risk factors for and clinical indicators of possible early-onset neonatal infection

Last edited 08/2022 and last reviewed 08/2022

Risk factors for and clinical indicators of possible early-onset neonatal infection

Before birth

  • for women in labour, identify and assess any risk factors for early-onset neonatal infection
Box 1 Risk factors for early-onset neonatal infection, including 'red flags'

Red flag risk factor:

  • Suspected or confirmed infection in another baby in the case of a multiple pregnancy.

Other risk factors:

  • Invasive group B streptococcal infection in a previous baby or maternal group B streptococcal colonisation, bacteriuria or infection in the current pregnancy.

  • Pre-term birth following spontaneous labour before 37 weeks' gestation.

  • Confirmed rupture of membranes for more than 18 hours before a pre-term birth.

  • Confirmed prelabour rupture of membranes at term for more than 24 hours before the onset of labour.

  • Intrapartum fever higher than 38°C if there is suspected or confirmed bacterial infection.

  • Clinical diagnosis of chorioamnionitis.

  • throughout labour, monitor for any new risk factors
Box 2 Clinical indicators of possible early-onset neonatal infection (observations and events in the baby), including 'red flags'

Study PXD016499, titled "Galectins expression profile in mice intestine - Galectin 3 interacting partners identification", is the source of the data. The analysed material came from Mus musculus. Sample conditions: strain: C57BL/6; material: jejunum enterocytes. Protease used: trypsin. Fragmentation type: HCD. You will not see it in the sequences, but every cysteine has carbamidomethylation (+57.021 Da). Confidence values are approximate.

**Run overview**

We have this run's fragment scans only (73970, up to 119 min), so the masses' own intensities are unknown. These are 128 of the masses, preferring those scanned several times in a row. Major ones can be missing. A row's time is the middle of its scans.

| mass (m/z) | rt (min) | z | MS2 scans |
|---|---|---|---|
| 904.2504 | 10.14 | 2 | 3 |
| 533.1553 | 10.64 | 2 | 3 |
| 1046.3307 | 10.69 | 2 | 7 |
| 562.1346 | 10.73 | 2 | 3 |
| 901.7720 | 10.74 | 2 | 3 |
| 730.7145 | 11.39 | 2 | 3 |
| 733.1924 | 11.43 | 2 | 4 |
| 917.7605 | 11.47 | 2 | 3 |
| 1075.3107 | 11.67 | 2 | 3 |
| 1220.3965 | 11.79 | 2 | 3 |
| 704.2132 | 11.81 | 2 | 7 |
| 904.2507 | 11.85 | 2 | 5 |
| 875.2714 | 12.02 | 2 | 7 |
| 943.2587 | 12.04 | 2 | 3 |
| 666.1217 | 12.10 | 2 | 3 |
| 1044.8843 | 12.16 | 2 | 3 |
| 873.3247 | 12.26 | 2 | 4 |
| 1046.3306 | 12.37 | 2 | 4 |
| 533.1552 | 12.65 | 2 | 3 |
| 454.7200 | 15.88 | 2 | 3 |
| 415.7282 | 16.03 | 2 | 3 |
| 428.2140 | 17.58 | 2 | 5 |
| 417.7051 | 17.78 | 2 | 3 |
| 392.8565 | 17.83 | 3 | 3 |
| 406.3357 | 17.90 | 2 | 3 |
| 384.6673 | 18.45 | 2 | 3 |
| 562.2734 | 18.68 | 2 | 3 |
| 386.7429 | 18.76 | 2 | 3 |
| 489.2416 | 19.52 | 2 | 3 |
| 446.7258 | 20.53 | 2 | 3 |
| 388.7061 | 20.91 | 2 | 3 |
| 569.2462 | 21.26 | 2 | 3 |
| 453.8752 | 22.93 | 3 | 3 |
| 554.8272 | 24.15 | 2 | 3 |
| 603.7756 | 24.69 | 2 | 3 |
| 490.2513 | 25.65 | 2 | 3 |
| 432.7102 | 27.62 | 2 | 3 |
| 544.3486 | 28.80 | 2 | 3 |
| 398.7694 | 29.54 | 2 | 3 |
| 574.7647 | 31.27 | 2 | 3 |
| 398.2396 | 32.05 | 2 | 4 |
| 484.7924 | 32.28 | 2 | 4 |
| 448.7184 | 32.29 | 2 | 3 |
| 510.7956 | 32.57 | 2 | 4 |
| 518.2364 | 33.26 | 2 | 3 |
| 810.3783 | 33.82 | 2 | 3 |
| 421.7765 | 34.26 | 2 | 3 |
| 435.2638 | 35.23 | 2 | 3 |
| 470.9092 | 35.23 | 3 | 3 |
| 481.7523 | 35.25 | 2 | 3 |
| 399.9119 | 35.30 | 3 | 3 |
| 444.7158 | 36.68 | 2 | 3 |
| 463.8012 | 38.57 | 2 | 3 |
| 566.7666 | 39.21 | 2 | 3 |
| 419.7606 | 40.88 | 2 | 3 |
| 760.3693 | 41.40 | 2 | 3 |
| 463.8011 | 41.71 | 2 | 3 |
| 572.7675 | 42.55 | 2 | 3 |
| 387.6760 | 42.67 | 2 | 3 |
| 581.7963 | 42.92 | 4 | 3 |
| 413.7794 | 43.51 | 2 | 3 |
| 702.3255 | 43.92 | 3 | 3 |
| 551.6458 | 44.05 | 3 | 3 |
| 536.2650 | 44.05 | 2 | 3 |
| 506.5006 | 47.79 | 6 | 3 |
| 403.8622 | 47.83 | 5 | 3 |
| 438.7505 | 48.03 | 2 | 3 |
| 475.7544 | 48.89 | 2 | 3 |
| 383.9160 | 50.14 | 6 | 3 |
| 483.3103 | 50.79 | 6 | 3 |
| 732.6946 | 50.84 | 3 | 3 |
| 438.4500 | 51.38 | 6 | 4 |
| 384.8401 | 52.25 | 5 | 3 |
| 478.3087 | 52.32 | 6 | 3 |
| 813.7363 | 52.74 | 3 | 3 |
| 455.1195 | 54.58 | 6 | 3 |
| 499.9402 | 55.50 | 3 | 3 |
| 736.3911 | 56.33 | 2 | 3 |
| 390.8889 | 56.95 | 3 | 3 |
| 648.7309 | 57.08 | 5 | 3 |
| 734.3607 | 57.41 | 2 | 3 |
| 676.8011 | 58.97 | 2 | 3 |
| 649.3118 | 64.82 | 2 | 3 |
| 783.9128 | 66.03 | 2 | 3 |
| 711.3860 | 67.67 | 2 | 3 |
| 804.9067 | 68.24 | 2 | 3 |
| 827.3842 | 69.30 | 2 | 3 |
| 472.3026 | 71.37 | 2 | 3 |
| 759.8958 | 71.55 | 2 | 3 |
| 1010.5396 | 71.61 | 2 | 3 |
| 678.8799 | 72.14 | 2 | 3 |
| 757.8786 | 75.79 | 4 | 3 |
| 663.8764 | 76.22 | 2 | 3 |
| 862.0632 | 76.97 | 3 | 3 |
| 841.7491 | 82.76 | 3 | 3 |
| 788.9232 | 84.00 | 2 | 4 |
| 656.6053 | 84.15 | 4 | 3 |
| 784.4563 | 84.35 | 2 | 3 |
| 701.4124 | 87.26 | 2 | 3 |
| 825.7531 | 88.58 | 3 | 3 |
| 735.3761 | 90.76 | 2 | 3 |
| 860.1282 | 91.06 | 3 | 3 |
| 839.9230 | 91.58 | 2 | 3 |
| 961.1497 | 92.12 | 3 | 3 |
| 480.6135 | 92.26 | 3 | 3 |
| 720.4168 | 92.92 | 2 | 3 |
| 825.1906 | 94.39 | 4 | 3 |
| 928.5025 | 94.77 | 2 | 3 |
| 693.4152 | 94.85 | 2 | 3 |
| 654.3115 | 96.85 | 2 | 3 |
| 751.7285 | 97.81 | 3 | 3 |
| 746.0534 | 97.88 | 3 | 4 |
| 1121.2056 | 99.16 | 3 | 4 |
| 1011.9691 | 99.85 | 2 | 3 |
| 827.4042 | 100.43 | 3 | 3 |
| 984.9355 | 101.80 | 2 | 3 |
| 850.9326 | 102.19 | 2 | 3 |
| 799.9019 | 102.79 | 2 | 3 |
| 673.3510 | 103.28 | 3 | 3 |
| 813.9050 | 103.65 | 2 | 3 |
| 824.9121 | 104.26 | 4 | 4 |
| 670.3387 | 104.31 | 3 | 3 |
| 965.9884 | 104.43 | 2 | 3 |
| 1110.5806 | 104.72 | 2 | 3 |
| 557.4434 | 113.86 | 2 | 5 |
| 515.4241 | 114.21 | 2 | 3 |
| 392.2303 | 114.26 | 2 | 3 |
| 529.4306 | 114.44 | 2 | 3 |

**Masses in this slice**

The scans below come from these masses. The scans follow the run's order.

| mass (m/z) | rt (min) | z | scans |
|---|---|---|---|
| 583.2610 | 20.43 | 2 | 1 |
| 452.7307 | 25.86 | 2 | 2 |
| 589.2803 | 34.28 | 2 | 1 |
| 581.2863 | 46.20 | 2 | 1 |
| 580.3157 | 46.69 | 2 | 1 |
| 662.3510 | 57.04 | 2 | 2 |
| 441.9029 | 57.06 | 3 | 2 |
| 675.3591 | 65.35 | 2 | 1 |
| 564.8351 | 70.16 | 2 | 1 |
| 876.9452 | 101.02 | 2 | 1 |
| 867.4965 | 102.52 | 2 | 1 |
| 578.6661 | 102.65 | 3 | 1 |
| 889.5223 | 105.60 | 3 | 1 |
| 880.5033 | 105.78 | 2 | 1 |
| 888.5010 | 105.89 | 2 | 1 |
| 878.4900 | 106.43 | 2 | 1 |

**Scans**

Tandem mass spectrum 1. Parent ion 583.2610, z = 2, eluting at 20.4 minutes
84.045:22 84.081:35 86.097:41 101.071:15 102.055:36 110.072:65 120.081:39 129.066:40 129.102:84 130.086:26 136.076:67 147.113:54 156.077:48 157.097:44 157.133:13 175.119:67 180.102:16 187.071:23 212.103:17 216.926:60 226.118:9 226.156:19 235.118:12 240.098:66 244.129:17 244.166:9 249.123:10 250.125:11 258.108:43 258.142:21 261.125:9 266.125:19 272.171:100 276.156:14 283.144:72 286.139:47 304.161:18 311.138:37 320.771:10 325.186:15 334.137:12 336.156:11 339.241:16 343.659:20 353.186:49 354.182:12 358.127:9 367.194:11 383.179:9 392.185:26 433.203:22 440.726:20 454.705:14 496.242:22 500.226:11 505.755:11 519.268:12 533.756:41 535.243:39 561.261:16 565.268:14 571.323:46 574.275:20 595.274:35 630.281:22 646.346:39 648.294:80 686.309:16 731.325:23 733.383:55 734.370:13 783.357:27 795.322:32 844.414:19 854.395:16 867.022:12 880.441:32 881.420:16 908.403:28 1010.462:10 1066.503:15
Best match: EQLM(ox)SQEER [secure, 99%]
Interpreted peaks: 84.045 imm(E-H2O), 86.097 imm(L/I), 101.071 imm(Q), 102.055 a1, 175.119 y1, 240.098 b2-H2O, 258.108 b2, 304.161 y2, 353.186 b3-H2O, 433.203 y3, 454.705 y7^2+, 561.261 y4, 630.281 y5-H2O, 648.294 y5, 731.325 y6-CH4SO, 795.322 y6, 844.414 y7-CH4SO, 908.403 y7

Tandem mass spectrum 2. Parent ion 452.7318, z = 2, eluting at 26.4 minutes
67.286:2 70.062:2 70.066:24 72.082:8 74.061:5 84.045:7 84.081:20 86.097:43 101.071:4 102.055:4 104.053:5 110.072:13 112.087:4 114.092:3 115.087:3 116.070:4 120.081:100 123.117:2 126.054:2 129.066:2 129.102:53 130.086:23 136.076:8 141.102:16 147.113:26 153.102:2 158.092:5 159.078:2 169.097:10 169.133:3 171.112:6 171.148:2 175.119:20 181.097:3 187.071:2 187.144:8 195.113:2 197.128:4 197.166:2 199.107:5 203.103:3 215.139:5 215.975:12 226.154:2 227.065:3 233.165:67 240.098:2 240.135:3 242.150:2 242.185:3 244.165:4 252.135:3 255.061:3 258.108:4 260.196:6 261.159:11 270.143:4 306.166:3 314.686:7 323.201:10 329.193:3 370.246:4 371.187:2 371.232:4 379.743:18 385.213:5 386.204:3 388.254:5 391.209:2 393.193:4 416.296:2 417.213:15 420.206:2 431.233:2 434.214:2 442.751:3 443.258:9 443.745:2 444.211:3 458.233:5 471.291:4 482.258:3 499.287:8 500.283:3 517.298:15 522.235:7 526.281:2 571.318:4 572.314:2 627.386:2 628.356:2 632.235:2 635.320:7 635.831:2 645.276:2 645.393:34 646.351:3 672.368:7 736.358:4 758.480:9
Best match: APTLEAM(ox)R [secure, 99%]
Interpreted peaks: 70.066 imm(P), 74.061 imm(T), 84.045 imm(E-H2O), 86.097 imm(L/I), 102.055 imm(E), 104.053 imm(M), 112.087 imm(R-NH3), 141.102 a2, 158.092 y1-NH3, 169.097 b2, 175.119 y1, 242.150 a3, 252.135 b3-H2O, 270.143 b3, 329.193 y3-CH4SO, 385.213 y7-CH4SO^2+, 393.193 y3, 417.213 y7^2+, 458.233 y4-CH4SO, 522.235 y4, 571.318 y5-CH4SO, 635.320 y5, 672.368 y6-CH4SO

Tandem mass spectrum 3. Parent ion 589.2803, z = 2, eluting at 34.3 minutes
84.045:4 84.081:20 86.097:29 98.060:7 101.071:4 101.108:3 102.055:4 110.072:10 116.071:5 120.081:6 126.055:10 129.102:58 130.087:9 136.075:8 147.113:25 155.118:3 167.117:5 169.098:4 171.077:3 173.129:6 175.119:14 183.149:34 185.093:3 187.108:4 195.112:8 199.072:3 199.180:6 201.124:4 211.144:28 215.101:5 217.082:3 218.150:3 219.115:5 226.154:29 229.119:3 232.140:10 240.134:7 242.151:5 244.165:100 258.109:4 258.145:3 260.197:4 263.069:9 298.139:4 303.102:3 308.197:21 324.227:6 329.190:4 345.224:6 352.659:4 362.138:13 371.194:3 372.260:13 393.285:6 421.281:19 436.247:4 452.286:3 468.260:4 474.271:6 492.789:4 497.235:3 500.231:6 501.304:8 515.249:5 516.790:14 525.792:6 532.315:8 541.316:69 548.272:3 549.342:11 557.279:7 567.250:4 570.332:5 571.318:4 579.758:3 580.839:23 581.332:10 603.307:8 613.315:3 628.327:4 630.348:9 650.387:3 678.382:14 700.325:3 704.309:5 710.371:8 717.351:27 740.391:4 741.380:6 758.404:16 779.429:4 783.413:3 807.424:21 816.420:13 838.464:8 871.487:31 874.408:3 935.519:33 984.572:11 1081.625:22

Red flag clinical indicators:

  • Apnoea (temporary stopping of breathing)

  • Seizures

  • Need for cardiopulmonary resuscitation

  • Need for mechanical ventilation

  • Signs of shock

Other clinical indicators:

  • Altered behaviour or responsiveness

  • Altered muscle tone (for example, floppiness)

  • Feeding difficulties (for example, feed refusal)

  • Feed intolerance, including vomiting, excessive gastric aspirates and abdominal distension

  • Abnormal heart rate (bradycardia or tachycardia)

  • Signs of respiratory distress (including grunting, recession, tachypnoea)

  • Hypoxia (for example, central cyanosis or reduced oxygen saturation level)

  • Persistent pulmonary hypertension of newborns

  • Jaundice within 24 hours of birth

  • Signs of neonatal encephalopathy

  • Temperature abnormality (lower than 36°C or higher than 38°C) unexplained by environmental factors

  • Unexplained excessive bleeding, thrombocytopenia, or abnormal coagulation

  • Altered glucose homeostasis (hypoglycaemia or hyperglycaemia)

  • Metabolic acidosis (base deficit of 10 mmol/litre or greater)

For detailed guidance then see NICE: Neonatal infection: antibiotics for prevention and treatment